Following his rather dramatic account of the reception that was given him and his Brother C. C. Hurst, he made no day to day journal of his activities. He did make several individual entries as impressions came to him. These are recorded in the closing pages of this history. Though he made no records of events it would seem proper to state that he returned to his trade of house painting for a livelihood. Two children came to bless the home after his New Zealand Mission. A son Clement, who died in infancy, and a daughter who was given the name of Nellie, later becoming the wife of Charles Reeves of Brigham City, thus another large and honorable family sprang from this noble couple.
When it became necessary because of age to discontinue his trade, he spent his time with art painting, keeping a very beautiful garden of flowers and vegetables, as well as fruit trees to supply his needs. This home was on the corner of 4th North and 6th East at Logan, Utah. This was near the Logan temple where he spent much time doing work for those who had passed beyond. Life in his thinking was truly eternal, and it made but little difference with him whether he was helping those we call living, or the so called dead.
He had the misfortune of losing his companion in April of 1907. Later he married Mrs. Ann Norfolk, one of his New Zealand friends that he mentions several times in his diary.
For a number of years before his passing he would good naturedly tell his friends that he was getting homesick and would be glad when the time came for him to return home. This desire was granted him on the 30th of October, 1918, in his 85th year. His life had influenced people from all walks of life in many lands.
May I conclude with the expression of Dr. John A. Widtsoe of the Council of the Twelve, as he expressed himself to me a few years ago, which was about as follows: "He always kept a beautiful flower garden at his home just below the Agricultural College at Logan, where I was laboring as the President of that institution. Naturally my responsibilities were heavy. In times of discouragement I would often take a walk real early in the morning when all was quiet, where I could be alone with my thoughts, or receive inspiration from other sources in the invigorating freshness of the morning air. But," says he, "I was never able to get out before your grandfather, for he was always out with a very cheery 'Good Morning', and if I gave no signs of being in a hurry he would come over to the edge of the garden and we would talk over the fence. It usually was not long until some remark we had made brought from his store of wisdom and experience some story of his earlier days, and I would listen to him. He had such a marvelous personality, and as his face glowed with faith and cheerfulness, one never tired of his stories of actual living for it seemed his life had reached out into every worthwhile activity of man.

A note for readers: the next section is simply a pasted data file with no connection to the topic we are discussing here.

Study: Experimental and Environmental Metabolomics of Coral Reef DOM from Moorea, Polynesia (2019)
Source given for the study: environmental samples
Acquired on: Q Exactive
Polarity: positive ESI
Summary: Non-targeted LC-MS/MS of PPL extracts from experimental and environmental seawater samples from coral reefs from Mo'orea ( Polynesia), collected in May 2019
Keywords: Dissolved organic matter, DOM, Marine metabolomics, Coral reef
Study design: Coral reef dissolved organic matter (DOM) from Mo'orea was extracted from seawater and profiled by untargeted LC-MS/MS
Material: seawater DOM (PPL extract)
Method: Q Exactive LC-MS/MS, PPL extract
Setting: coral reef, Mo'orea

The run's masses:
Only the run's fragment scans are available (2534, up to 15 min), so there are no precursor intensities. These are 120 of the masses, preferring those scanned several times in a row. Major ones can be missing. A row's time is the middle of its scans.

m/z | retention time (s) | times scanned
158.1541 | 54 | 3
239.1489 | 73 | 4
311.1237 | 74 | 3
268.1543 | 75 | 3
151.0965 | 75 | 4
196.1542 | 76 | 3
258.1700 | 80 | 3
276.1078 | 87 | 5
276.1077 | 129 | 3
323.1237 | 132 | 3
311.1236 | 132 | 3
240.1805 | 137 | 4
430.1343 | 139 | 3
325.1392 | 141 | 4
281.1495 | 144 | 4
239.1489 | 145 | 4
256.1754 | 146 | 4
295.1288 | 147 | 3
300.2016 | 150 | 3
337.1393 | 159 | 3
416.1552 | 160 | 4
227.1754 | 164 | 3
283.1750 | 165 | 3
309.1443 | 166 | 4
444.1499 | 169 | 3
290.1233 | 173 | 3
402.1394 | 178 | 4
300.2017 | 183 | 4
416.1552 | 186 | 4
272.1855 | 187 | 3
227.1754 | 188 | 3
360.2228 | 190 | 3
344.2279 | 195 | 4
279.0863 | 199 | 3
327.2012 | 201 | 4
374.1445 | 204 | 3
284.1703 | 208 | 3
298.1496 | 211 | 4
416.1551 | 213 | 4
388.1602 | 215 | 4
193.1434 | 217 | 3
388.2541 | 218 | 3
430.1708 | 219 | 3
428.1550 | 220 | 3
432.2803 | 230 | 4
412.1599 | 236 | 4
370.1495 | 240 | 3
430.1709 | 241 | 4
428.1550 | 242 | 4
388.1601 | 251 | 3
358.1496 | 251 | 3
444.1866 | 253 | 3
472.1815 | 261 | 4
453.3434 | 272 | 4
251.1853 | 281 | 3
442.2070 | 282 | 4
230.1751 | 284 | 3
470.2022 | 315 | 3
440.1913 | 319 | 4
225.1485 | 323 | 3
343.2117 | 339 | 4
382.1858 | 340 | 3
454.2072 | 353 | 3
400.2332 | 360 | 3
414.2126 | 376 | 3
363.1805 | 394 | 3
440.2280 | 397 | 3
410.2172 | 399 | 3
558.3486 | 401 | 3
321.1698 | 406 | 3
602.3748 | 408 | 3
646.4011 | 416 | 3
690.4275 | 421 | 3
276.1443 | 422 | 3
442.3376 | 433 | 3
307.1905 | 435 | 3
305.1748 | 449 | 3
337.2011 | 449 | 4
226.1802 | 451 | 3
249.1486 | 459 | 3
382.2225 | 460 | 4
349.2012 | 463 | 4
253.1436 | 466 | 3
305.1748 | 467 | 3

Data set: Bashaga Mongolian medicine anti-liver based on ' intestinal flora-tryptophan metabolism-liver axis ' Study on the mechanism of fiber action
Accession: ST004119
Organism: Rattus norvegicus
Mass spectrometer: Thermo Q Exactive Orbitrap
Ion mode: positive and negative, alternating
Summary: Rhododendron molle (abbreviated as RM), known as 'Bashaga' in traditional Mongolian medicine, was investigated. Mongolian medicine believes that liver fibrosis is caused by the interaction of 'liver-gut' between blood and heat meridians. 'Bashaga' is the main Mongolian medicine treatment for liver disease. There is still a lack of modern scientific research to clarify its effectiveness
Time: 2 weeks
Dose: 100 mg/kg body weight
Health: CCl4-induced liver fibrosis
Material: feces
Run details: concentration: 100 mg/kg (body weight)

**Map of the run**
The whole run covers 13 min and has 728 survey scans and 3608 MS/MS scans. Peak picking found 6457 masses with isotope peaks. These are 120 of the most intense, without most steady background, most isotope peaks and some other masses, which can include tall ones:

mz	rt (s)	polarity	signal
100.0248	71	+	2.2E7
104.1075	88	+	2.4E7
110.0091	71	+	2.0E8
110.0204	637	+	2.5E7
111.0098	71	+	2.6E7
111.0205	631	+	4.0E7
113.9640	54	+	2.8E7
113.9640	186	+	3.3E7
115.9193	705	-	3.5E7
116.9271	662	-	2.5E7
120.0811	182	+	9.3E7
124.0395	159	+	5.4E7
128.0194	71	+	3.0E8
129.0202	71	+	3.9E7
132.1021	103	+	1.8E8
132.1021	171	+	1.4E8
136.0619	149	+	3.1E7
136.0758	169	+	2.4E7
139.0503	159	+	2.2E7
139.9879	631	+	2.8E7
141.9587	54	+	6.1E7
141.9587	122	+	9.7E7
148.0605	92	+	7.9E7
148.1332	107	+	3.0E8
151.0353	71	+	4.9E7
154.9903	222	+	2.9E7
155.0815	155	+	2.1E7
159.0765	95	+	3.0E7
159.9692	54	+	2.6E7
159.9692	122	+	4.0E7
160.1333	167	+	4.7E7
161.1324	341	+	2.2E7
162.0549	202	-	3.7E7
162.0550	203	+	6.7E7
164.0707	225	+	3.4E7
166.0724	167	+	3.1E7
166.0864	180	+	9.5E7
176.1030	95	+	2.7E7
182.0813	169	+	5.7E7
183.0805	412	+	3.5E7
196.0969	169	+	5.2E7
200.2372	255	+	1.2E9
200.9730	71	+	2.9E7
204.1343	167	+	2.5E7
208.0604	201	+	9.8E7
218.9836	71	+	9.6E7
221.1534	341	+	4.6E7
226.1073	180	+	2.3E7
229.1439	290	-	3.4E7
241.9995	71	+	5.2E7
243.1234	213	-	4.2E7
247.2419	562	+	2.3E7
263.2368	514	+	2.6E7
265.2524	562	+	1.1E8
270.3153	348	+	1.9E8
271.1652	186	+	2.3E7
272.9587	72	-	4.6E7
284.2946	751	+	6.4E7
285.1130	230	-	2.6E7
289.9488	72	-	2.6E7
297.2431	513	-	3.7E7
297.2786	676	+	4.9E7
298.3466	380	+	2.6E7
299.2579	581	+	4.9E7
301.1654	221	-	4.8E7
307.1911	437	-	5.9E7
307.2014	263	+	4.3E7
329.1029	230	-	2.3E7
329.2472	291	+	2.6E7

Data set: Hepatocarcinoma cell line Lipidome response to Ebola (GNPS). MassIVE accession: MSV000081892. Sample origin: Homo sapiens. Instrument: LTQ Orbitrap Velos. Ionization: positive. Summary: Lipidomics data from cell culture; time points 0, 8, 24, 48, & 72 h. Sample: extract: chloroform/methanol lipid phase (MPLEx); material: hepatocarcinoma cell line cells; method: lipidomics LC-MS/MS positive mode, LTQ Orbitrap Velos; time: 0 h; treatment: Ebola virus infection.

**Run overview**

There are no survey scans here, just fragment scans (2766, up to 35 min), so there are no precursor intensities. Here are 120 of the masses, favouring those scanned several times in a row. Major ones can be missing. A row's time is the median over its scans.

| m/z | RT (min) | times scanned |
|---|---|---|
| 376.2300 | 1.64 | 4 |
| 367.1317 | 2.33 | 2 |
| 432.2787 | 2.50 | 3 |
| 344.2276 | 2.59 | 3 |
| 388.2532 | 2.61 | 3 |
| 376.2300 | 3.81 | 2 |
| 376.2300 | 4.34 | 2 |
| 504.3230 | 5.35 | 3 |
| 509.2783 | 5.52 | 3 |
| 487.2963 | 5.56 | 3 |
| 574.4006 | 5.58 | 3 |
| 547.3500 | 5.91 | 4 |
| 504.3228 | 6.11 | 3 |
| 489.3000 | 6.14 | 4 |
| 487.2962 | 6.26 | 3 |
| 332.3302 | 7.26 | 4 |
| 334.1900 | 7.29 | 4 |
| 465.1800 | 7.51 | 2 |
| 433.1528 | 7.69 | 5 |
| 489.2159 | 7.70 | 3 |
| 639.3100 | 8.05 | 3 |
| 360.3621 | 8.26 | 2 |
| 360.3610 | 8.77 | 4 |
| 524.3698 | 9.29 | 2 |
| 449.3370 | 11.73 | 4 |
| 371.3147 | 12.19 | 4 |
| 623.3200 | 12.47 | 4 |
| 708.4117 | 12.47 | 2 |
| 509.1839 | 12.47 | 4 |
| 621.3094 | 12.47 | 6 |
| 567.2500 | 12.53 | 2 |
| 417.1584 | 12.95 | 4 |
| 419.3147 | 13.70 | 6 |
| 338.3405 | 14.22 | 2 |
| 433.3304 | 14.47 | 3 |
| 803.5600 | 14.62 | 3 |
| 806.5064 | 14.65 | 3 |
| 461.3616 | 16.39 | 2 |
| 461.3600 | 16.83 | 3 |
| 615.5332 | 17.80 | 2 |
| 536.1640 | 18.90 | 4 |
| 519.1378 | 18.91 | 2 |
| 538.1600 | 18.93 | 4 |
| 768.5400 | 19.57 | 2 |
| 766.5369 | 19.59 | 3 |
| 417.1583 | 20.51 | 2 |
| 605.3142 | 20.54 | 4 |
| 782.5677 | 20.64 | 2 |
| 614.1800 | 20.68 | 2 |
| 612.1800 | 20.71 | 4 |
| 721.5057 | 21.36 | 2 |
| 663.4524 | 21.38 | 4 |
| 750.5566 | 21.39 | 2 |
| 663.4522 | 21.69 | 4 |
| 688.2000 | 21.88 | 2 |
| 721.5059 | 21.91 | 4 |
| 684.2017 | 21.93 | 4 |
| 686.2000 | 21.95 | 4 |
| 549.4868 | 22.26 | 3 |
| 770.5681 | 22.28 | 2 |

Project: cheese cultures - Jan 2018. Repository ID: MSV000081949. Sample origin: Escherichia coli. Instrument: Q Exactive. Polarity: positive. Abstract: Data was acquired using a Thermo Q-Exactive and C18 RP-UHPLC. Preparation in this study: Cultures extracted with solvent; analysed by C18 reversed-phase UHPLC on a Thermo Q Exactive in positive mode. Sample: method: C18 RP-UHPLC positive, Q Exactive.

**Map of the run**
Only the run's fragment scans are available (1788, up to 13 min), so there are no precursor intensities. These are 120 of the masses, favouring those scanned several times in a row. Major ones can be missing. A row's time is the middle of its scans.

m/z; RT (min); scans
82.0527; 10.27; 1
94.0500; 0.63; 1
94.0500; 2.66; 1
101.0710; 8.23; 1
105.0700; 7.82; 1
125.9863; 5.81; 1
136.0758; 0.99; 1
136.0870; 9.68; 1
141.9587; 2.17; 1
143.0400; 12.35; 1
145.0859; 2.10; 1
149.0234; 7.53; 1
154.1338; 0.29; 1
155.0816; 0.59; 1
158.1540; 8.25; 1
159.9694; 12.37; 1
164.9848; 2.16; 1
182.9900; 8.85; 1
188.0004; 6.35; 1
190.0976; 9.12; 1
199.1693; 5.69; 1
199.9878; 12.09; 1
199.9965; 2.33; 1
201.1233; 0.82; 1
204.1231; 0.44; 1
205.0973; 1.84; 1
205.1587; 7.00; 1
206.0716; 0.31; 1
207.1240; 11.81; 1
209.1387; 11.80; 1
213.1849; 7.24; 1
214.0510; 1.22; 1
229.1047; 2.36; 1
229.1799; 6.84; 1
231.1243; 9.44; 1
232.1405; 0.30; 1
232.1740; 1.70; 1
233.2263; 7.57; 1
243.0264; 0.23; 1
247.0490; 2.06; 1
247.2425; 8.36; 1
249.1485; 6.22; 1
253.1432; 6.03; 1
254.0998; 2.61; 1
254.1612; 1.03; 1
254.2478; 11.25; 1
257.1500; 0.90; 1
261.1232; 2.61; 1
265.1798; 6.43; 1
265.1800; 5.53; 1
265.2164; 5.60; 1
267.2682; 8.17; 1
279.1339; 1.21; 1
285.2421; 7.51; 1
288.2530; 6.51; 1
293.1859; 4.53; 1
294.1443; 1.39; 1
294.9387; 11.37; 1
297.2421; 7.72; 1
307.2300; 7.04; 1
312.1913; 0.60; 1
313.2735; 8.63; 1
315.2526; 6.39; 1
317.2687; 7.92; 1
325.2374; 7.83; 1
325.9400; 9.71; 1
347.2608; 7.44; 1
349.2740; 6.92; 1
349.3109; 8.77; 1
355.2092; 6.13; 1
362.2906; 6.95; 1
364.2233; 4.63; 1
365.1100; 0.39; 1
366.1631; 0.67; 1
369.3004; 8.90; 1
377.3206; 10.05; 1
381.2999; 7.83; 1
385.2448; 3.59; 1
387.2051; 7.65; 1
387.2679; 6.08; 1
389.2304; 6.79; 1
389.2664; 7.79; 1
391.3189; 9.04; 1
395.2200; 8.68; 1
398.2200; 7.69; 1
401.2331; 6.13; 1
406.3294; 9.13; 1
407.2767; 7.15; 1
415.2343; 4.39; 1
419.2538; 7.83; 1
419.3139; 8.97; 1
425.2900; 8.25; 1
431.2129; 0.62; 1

He had a cheerfulness that would dispel any worry or fears and I would go back to my labors full of encouragement and faith in the purpose of life, and that God was interested in all of his children, and would overrule for the good and blessing of any who would trust in him to make life or tasks conform to the will of God. My acquaintance with him," he said, "has had a marked effect upon my life, for I never have spoken with him without feeling that I had received a lift, and was better prepared to carry on in my work. I congratulate you," he told me, "in having such a noble forbearer."
|Pages 213 - 215 in the 1961 edition of the Diary of Frederick William Hurst|